GUTIERREZ Diego German
Providing tools to the reassessment of Eupatorieae: comparative and statistical analysis of reproductive characters in South American taxa (Asteraceae)
GROSSI, M. A.; VIERA BARRETO, J. N.; PLOS, A.; RODRÍGUEZ-CRAVERO, J. F.; FORTE, N. B.; GUTIERREZ, D. G.; SANCHO, G.
PERSPECTIVES IN PLANT ECOLOGY EVOLUTION AND SYSTEMATICS
Lugar: Jena; Año: 2020 vol. 46 p. 1 - 24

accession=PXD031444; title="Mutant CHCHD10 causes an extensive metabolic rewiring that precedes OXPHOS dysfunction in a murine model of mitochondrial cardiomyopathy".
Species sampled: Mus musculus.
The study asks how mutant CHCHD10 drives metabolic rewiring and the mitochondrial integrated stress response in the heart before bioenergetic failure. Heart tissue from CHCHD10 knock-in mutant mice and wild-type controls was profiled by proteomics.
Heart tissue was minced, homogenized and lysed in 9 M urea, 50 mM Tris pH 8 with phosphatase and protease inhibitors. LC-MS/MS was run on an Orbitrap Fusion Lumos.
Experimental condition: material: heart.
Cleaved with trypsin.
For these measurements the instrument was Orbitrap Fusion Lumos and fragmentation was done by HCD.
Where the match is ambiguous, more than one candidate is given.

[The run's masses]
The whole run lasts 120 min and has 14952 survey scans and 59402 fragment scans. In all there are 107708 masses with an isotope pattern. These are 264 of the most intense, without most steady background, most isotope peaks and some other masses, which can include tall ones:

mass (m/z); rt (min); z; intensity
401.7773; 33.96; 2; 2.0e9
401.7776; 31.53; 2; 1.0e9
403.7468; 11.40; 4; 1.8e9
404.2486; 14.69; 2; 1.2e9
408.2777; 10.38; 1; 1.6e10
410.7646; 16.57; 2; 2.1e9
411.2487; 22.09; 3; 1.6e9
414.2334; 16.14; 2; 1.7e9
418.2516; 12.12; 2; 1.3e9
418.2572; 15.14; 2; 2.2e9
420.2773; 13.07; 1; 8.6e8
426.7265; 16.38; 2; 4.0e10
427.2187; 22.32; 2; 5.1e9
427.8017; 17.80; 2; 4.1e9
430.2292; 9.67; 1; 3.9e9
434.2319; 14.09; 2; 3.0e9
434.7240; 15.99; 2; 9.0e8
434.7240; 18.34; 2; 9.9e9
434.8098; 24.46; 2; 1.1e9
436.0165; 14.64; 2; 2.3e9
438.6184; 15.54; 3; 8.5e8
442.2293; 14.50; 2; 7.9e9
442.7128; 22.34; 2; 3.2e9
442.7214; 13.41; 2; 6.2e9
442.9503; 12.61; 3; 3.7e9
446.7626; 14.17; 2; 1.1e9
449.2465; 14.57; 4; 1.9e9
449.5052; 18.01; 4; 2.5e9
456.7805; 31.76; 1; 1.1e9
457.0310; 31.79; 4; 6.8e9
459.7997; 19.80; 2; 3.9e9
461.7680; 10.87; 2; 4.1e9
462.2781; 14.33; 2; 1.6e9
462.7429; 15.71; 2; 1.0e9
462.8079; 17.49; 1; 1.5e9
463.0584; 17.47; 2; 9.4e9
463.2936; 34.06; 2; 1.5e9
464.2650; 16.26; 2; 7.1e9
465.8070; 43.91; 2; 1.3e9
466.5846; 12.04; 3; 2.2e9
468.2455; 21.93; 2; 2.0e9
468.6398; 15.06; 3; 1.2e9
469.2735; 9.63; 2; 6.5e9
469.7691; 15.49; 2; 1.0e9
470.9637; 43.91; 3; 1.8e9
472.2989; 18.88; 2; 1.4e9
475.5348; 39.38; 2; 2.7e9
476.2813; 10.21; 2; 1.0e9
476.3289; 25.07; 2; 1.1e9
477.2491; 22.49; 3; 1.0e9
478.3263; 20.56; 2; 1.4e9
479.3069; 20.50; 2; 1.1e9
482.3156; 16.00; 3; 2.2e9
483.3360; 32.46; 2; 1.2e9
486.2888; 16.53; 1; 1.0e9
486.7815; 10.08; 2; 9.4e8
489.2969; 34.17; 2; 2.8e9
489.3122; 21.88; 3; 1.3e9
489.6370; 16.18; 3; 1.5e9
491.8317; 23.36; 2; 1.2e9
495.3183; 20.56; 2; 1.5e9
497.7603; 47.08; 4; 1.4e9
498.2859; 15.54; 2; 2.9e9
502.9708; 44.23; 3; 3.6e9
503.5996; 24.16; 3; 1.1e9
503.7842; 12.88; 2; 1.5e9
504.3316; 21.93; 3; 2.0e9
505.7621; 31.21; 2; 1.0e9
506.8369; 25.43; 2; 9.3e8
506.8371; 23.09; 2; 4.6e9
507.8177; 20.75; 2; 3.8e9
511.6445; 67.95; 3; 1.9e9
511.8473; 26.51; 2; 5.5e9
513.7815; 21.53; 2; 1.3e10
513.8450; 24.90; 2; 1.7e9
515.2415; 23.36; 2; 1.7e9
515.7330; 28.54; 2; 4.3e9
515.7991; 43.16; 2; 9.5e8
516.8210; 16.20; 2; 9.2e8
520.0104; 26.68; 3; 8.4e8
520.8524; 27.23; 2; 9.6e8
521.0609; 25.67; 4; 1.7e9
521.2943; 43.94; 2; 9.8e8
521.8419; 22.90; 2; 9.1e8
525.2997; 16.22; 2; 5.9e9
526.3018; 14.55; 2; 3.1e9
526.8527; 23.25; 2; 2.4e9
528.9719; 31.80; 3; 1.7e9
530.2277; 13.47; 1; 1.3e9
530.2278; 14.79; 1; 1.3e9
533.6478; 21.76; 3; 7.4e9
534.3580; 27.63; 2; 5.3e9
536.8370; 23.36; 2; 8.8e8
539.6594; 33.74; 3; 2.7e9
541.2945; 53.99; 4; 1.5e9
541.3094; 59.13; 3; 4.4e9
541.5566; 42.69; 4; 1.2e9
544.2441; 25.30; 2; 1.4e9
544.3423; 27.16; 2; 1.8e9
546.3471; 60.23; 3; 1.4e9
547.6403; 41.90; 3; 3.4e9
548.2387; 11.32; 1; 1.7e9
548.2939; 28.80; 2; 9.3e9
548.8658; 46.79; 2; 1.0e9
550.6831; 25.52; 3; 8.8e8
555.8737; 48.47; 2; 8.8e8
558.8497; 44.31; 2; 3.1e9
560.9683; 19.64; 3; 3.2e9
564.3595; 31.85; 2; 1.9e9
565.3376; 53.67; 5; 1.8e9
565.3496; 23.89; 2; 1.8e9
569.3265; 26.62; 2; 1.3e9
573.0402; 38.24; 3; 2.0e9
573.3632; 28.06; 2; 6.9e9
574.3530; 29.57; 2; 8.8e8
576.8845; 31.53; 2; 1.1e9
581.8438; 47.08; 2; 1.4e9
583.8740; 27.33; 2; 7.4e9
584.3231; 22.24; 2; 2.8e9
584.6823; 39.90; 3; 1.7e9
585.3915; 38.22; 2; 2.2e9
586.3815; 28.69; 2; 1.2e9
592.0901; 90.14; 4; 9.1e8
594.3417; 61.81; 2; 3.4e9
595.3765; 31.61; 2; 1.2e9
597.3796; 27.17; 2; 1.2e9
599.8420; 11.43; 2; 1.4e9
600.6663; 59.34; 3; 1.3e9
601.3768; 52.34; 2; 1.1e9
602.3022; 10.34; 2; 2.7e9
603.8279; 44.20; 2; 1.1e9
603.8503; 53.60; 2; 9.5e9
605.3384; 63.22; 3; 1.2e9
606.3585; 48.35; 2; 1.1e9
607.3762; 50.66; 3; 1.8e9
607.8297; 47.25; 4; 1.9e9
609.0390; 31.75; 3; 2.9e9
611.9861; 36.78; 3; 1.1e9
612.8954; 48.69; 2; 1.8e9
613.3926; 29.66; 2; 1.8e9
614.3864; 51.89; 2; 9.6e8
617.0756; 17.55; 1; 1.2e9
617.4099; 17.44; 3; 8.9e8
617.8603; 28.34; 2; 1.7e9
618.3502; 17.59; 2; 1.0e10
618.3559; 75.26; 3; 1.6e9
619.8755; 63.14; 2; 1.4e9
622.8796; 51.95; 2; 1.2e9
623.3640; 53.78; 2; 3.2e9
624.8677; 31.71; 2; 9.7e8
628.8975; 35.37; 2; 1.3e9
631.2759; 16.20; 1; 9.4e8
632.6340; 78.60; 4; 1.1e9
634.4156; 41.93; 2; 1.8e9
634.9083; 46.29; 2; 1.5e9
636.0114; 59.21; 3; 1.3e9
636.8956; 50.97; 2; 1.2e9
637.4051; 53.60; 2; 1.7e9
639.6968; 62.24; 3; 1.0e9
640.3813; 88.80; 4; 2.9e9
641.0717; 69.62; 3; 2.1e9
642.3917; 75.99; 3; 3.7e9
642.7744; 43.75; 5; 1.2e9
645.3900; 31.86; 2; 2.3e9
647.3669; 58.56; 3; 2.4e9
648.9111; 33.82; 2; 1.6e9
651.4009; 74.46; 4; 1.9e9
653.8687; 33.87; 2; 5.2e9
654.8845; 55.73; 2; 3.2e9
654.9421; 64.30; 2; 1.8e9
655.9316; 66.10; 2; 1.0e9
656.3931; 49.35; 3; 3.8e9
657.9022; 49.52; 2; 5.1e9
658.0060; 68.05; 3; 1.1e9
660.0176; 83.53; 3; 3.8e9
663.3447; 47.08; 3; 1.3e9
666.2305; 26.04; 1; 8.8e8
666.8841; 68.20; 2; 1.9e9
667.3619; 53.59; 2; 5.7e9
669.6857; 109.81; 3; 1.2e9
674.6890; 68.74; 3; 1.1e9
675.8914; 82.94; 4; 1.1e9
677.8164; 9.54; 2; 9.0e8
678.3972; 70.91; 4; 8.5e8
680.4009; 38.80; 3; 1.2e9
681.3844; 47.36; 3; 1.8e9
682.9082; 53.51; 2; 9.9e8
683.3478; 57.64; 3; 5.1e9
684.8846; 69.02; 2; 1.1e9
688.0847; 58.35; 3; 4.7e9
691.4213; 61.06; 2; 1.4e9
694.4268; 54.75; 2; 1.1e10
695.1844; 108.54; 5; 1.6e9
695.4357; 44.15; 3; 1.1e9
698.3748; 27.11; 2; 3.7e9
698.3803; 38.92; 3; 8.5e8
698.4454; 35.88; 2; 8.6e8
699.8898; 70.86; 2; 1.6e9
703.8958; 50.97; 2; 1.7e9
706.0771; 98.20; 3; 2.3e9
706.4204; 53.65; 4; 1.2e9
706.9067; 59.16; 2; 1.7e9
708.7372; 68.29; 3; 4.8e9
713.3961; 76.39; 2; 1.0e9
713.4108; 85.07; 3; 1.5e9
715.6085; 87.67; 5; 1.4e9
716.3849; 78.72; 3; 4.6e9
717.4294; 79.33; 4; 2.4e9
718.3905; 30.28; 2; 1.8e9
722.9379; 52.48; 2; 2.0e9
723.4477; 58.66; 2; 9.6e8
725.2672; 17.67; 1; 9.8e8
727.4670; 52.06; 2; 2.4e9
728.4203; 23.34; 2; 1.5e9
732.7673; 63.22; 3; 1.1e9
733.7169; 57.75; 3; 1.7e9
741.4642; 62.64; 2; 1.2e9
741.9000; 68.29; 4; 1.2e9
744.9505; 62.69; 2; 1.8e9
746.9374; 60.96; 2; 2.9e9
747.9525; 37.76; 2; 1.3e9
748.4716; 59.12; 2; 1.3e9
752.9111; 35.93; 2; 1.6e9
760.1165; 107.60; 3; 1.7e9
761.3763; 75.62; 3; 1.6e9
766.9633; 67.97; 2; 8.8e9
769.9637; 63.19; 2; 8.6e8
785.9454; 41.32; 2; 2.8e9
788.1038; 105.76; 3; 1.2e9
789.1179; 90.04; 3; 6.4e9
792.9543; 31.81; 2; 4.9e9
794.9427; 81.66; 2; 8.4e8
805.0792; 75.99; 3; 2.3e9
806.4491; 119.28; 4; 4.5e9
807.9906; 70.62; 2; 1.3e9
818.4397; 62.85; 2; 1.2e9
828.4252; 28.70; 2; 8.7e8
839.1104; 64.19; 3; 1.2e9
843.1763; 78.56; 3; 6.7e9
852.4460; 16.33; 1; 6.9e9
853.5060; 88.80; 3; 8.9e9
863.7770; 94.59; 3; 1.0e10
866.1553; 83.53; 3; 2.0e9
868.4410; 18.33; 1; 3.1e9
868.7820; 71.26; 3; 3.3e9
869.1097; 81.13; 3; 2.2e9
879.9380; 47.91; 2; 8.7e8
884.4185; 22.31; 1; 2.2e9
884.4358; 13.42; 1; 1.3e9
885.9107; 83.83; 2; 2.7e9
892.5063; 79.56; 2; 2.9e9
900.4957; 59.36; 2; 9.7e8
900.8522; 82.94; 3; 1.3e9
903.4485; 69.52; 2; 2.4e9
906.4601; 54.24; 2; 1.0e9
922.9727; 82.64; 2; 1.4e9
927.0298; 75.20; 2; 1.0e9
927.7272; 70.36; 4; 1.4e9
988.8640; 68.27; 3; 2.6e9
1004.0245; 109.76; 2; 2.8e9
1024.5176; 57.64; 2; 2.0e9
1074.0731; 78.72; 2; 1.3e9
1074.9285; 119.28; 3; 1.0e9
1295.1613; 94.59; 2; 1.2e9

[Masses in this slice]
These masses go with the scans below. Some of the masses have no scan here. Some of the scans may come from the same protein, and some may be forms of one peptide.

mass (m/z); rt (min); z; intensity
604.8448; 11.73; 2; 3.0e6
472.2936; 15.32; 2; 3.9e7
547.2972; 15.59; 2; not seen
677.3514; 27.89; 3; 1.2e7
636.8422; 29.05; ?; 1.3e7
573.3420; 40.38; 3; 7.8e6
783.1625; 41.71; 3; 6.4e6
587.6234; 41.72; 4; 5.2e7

The Eupatorieae represent nearly 10% of the Asteraceae by including about 187 genera and 2500 species. With close to 116 genera, South America is one of the richest areas of Eupatorieae diversity. The morphological variation of its genera, together with the partly incongruent circumscription of genera and subtribes yielded by morphological and molecular characters make difficult to understand the taxonomy of the tribe. In addition, clustering analyses based on morphological characters have not been carried out to explore to what extent the grouping of species obtained by these studies agrees with those provided by molecular analyses. In order to contribute to the morphological definition of the clades obtained by molecular ongoing studies, the objectives of this study are 1. To describe, characterize, compare, and assess the variability of reproductive characters in representative genera of South American Eupatorieae and, 2. To carry out a clustering analysis using reproductive morphological characters of these taxa. Additionally, we also aim to provide an even terminology of the features to be used by the specialists and detailed drawings of the reproductive structures to help to disentangle the complex morphology of Eupatorieae.A total of 123 species belonging to 42 South American genera and 14 subtribes of Eupatorieae were studied. Twenty-eight characters of involucre, receptacle, corolla, stamen, style, pappus and cypsela were morphologically and anatomically analyzed and compared. All these characters were included in the clustering analyses. The dendrogram was built using UPGMA method. Our work provides a comparative study of reproductive morphology at species level, involving 14 of the 19 subtribes of Eupatorieae. The South American studied species showed a high variability of reproductive characters. According to our statistical results, the representative genera of each Alomiinae, Ayapaninae Critoniinae, Disynaphiinae, Eupatoriinae, and Gyptidinae did not cluster together in the analysis. These outcomes agree with molecular studies that variously found these subtribes out as polyphyletic or paraphyletic. The genera of other subtribes clustered together in our statistical analysis as well as in molecular studies that found these subtribes monophyletic: Adenostemmatiinae, Fleischmanninae, and Mikaniinae. At genus rank, our results found that the sampled species of many genera clustered together, e.g., Mikania, Stevia, Barrosoa, Campoclinium, Ophryosporus, in agreement with molecular studies that found these genera monophyletic. At the same time, the species of some genera that were found para- and polyphyletic in molecular studies were obtained also in different clusters in our study, e.g., Chromolaena, Heterocondylus. In other cases, however, our results do not agree with previous molecular studies, e.g., Kaunia, Praxelis. Interestedly, our statistical analysis showed genera from different subtribes clustering together similarly to that found by molecular studies: e.g., Austrobrickellia and Stomathantes, Malmeanthus close to members of Disynaphiinae. Our results coincide with the molecular studies which obtained Stevia distantly related to Ageratum thus supporting the exclusion of Stevia from Ageratinae. All these findings should be corroborated by the addition of more species to both statistical and molecular analyses. In the light of our results, and despite some potential bias related to the sampling of species and the election and codification of characters, we can conclude that, as in recent molecular studies, the circumscription of many of the traditionally defined subtribes and many genera should be re-evaluated to describe monophyletic entities.